Be Cautious When Ice-Fishing This Winter, You Might Just Float Away
I've only been ice-fishing one time in my life. It was on a small, farm pond in northwest Iowa. I was 16. I kind of enjoyed it.
As someone who isn't an avid fisher while also having a distinct dislike for the cold, it's really not for me. Would I go and have a good time with friends if asked? Sure. Would I actively layer up, pack equipment, and go out on the frozen tundra myself? Hell no.
This story from Wisconsin is just another reason why.
Way up north in the Green Bay area of Wisconsin, a group of roughly 40 people were fishing on a chunk of ice connected to the shoreline near Point Comfort along the east shore of the Bay of Green Bay.
At 10:17 a.m. on Saturday, the chunk BROKE OFF and FLOATED AWAY.
According to spoke with WBAY, an area news station, "the Brown County Sheriff’s Office, New Franken Fire, Green Bay Fire, Wisconsin Department of Natural Resources, and the Coast Guard all responded to the scene."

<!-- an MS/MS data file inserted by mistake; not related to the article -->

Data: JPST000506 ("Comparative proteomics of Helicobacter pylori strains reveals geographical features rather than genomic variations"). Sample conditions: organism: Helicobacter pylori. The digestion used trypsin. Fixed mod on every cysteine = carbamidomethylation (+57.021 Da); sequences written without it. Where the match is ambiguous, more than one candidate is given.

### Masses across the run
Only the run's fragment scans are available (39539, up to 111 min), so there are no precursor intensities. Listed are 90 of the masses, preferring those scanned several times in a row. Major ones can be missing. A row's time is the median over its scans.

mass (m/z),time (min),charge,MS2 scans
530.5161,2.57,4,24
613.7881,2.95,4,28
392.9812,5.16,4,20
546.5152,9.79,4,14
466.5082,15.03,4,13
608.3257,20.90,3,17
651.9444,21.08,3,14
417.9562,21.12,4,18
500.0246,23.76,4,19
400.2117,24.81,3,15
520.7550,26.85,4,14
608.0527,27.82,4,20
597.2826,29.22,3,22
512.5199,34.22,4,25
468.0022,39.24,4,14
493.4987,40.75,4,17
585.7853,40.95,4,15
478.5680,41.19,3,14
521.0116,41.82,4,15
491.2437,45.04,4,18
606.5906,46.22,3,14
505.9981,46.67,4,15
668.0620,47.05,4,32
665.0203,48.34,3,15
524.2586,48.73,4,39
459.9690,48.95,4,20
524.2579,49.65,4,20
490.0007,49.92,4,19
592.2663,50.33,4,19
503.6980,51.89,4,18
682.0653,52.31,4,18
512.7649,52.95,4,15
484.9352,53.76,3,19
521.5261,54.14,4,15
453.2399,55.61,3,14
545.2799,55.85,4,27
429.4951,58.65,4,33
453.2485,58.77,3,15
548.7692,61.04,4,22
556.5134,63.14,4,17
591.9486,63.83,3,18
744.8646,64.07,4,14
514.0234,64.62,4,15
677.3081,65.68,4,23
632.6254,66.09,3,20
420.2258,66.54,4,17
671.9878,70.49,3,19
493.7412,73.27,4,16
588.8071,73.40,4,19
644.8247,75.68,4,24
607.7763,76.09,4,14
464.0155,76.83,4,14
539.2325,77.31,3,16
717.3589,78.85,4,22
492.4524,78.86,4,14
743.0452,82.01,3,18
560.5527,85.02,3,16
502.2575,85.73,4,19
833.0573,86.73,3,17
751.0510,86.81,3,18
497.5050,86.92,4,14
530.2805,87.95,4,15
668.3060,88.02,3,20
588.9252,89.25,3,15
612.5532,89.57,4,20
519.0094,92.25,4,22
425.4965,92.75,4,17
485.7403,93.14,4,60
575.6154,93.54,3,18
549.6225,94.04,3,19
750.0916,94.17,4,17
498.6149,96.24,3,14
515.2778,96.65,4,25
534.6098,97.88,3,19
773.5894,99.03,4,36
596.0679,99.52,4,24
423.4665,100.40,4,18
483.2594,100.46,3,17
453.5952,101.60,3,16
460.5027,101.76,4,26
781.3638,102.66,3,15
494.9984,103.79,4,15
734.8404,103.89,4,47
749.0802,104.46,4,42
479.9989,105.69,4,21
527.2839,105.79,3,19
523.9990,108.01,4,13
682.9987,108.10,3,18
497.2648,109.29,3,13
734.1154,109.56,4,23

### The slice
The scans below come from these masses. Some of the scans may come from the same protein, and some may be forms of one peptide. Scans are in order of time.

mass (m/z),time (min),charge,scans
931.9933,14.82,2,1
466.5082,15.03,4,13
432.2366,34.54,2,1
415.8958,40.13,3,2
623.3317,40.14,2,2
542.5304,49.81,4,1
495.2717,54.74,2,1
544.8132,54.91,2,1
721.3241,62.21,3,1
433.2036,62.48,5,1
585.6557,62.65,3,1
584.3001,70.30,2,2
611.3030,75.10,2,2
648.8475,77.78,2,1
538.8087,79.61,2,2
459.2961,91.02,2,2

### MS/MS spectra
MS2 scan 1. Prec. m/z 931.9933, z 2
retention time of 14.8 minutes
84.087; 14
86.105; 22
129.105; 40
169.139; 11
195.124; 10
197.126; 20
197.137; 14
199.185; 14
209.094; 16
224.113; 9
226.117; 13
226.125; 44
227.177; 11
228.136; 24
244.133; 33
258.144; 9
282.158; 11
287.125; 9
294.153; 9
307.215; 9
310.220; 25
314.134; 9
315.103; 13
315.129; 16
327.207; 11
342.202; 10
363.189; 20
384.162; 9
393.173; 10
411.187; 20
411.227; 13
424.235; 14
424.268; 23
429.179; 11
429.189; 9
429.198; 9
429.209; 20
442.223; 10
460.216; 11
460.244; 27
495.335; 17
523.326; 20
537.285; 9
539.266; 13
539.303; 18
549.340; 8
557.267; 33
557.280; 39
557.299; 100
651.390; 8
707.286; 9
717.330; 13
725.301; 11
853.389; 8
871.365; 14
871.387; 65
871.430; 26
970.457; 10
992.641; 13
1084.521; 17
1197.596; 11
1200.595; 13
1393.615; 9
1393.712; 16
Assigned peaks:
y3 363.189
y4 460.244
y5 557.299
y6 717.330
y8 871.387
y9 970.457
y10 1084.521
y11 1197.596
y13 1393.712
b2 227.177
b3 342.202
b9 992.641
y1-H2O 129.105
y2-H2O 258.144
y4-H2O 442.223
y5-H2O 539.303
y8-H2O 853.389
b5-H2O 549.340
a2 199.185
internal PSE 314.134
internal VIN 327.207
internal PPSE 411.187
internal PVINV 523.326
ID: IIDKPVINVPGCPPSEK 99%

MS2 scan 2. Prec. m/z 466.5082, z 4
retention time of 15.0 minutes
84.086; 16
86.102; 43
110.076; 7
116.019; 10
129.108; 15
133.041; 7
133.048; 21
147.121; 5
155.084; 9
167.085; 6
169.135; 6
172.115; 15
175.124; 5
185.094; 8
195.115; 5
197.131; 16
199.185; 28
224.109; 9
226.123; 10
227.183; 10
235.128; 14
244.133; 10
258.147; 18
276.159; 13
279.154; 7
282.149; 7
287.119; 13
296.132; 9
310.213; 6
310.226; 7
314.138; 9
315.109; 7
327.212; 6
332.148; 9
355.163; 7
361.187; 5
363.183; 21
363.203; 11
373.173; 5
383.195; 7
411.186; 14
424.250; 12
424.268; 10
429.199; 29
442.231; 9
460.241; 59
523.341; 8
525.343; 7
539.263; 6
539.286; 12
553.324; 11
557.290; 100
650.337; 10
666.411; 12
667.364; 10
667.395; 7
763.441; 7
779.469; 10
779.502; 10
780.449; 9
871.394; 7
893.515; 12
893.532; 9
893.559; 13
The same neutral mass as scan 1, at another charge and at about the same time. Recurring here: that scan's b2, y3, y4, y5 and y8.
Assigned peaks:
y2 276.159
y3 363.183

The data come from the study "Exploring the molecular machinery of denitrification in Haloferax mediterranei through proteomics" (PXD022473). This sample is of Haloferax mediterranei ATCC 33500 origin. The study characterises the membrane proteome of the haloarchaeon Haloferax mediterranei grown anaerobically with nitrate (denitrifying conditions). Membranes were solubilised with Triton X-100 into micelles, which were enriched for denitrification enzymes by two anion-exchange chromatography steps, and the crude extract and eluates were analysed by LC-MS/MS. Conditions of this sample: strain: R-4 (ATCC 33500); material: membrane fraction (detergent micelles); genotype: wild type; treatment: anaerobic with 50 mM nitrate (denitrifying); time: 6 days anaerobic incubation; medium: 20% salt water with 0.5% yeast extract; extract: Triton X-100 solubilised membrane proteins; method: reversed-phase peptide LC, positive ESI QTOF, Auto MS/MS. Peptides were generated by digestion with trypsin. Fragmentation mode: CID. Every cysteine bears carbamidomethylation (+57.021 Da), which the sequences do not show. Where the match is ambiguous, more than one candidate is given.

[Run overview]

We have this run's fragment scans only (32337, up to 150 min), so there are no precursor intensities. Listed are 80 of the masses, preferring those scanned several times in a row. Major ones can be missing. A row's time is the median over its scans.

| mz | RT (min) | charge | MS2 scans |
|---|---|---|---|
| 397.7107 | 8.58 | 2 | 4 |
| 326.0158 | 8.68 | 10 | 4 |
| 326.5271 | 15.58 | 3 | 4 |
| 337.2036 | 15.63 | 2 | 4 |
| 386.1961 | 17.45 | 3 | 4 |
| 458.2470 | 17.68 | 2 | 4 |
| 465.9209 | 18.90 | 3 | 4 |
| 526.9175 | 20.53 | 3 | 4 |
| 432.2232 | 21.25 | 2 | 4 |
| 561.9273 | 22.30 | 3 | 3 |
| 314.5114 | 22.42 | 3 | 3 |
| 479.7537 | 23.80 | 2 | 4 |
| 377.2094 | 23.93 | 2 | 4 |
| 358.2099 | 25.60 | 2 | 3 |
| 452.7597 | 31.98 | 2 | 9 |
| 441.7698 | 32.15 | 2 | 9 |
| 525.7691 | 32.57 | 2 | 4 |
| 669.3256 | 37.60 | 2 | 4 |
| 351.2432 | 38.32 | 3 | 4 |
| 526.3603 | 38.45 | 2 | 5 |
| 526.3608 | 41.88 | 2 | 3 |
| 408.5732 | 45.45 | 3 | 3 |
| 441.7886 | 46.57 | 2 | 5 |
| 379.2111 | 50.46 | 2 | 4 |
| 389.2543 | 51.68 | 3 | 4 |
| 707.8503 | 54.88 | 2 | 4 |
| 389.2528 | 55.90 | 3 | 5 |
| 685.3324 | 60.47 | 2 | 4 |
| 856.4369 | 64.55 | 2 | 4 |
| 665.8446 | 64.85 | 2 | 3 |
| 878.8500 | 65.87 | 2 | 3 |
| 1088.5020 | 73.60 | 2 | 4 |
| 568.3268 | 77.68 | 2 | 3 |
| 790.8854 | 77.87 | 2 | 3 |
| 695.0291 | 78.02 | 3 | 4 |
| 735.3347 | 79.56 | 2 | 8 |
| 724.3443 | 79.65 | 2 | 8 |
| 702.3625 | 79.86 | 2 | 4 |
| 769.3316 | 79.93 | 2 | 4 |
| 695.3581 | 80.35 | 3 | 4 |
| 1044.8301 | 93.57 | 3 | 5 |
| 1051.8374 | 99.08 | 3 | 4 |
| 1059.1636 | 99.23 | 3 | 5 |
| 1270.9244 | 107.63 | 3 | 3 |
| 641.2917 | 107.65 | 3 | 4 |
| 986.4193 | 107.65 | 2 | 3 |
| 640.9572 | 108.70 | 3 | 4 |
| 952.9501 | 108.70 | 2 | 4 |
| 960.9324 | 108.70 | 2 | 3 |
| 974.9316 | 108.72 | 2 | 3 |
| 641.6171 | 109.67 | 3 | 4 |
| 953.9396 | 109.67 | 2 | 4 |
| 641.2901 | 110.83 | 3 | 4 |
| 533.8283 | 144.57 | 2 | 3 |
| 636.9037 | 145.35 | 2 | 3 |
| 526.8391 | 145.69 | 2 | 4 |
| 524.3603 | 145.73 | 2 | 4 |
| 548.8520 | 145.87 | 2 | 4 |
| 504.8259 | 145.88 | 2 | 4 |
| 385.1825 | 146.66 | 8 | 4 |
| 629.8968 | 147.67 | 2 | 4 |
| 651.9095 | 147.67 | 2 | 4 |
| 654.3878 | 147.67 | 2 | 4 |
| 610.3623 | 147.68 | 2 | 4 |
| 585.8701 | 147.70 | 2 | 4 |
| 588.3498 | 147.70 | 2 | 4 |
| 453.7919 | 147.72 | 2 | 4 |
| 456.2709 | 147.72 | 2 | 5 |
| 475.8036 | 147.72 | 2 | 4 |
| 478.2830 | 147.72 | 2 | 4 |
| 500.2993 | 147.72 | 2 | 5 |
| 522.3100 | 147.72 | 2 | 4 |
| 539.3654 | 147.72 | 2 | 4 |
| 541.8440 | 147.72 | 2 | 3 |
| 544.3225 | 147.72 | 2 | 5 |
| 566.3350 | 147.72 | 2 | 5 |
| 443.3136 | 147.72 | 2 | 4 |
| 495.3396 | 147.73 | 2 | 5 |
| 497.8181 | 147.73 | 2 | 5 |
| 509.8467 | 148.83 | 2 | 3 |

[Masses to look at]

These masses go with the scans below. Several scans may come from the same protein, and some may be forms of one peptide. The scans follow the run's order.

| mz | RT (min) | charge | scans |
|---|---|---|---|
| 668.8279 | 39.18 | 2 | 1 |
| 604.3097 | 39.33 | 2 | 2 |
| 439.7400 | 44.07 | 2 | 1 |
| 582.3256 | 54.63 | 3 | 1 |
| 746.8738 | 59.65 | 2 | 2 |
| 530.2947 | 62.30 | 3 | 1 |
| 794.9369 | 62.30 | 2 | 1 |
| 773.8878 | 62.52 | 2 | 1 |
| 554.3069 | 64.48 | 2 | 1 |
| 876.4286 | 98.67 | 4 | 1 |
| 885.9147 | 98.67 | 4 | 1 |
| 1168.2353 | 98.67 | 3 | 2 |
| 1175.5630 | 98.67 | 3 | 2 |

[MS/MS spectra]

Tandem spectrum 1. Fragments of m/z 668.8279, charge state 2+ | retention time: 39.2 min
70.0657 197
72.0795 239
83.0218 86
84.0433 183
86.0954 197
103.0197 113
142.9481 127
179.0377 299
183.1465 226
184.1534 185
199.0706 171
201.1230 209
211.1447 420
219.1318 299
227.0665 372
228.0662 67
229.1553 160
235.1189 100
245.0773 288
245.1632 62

Lt. John Bain, of the Brown County Sheriff’s Office, had this to say in reference to the rescue:
We ran into issues with ice breaking up as we were rescuing the people. So it’s always a very dangerous event with the cold water and the weather. And we’re really thankful that all the cooperation and teamwork led to a safe rescue.
The agencies that appeared at the scene were able to bring everyone back to shore by noon.
The report from WBAY continues, "Lt. Jason McAuly said the ice’s condition was deteriorating rapidly, and the ice was cracking up as it moved into open water."
At the point every person had been rescued, the piece of ice had floated about a mile away from the shore. No one was hurt in the process of rescue.
Bain continued, adding other details of the rescue:
We launched our ice boat, along with a Coast Guard ice boat, and Green Bay Fire and Rescue assisted with a drone, and everyone assisted with manpower.
Authorities around the situation believed the ice was likely broken up by a barge that had traveled through the bay.
As to how to prepare for such an occurrence, the Lieutenant had this to say:
Make sure you always have a cell phone that you can call for help if you need it, be aware of your conditions, and know that they can change rapidly, and so that you have an escape route and that you’re ready to make adjustments if conditions deteriorate.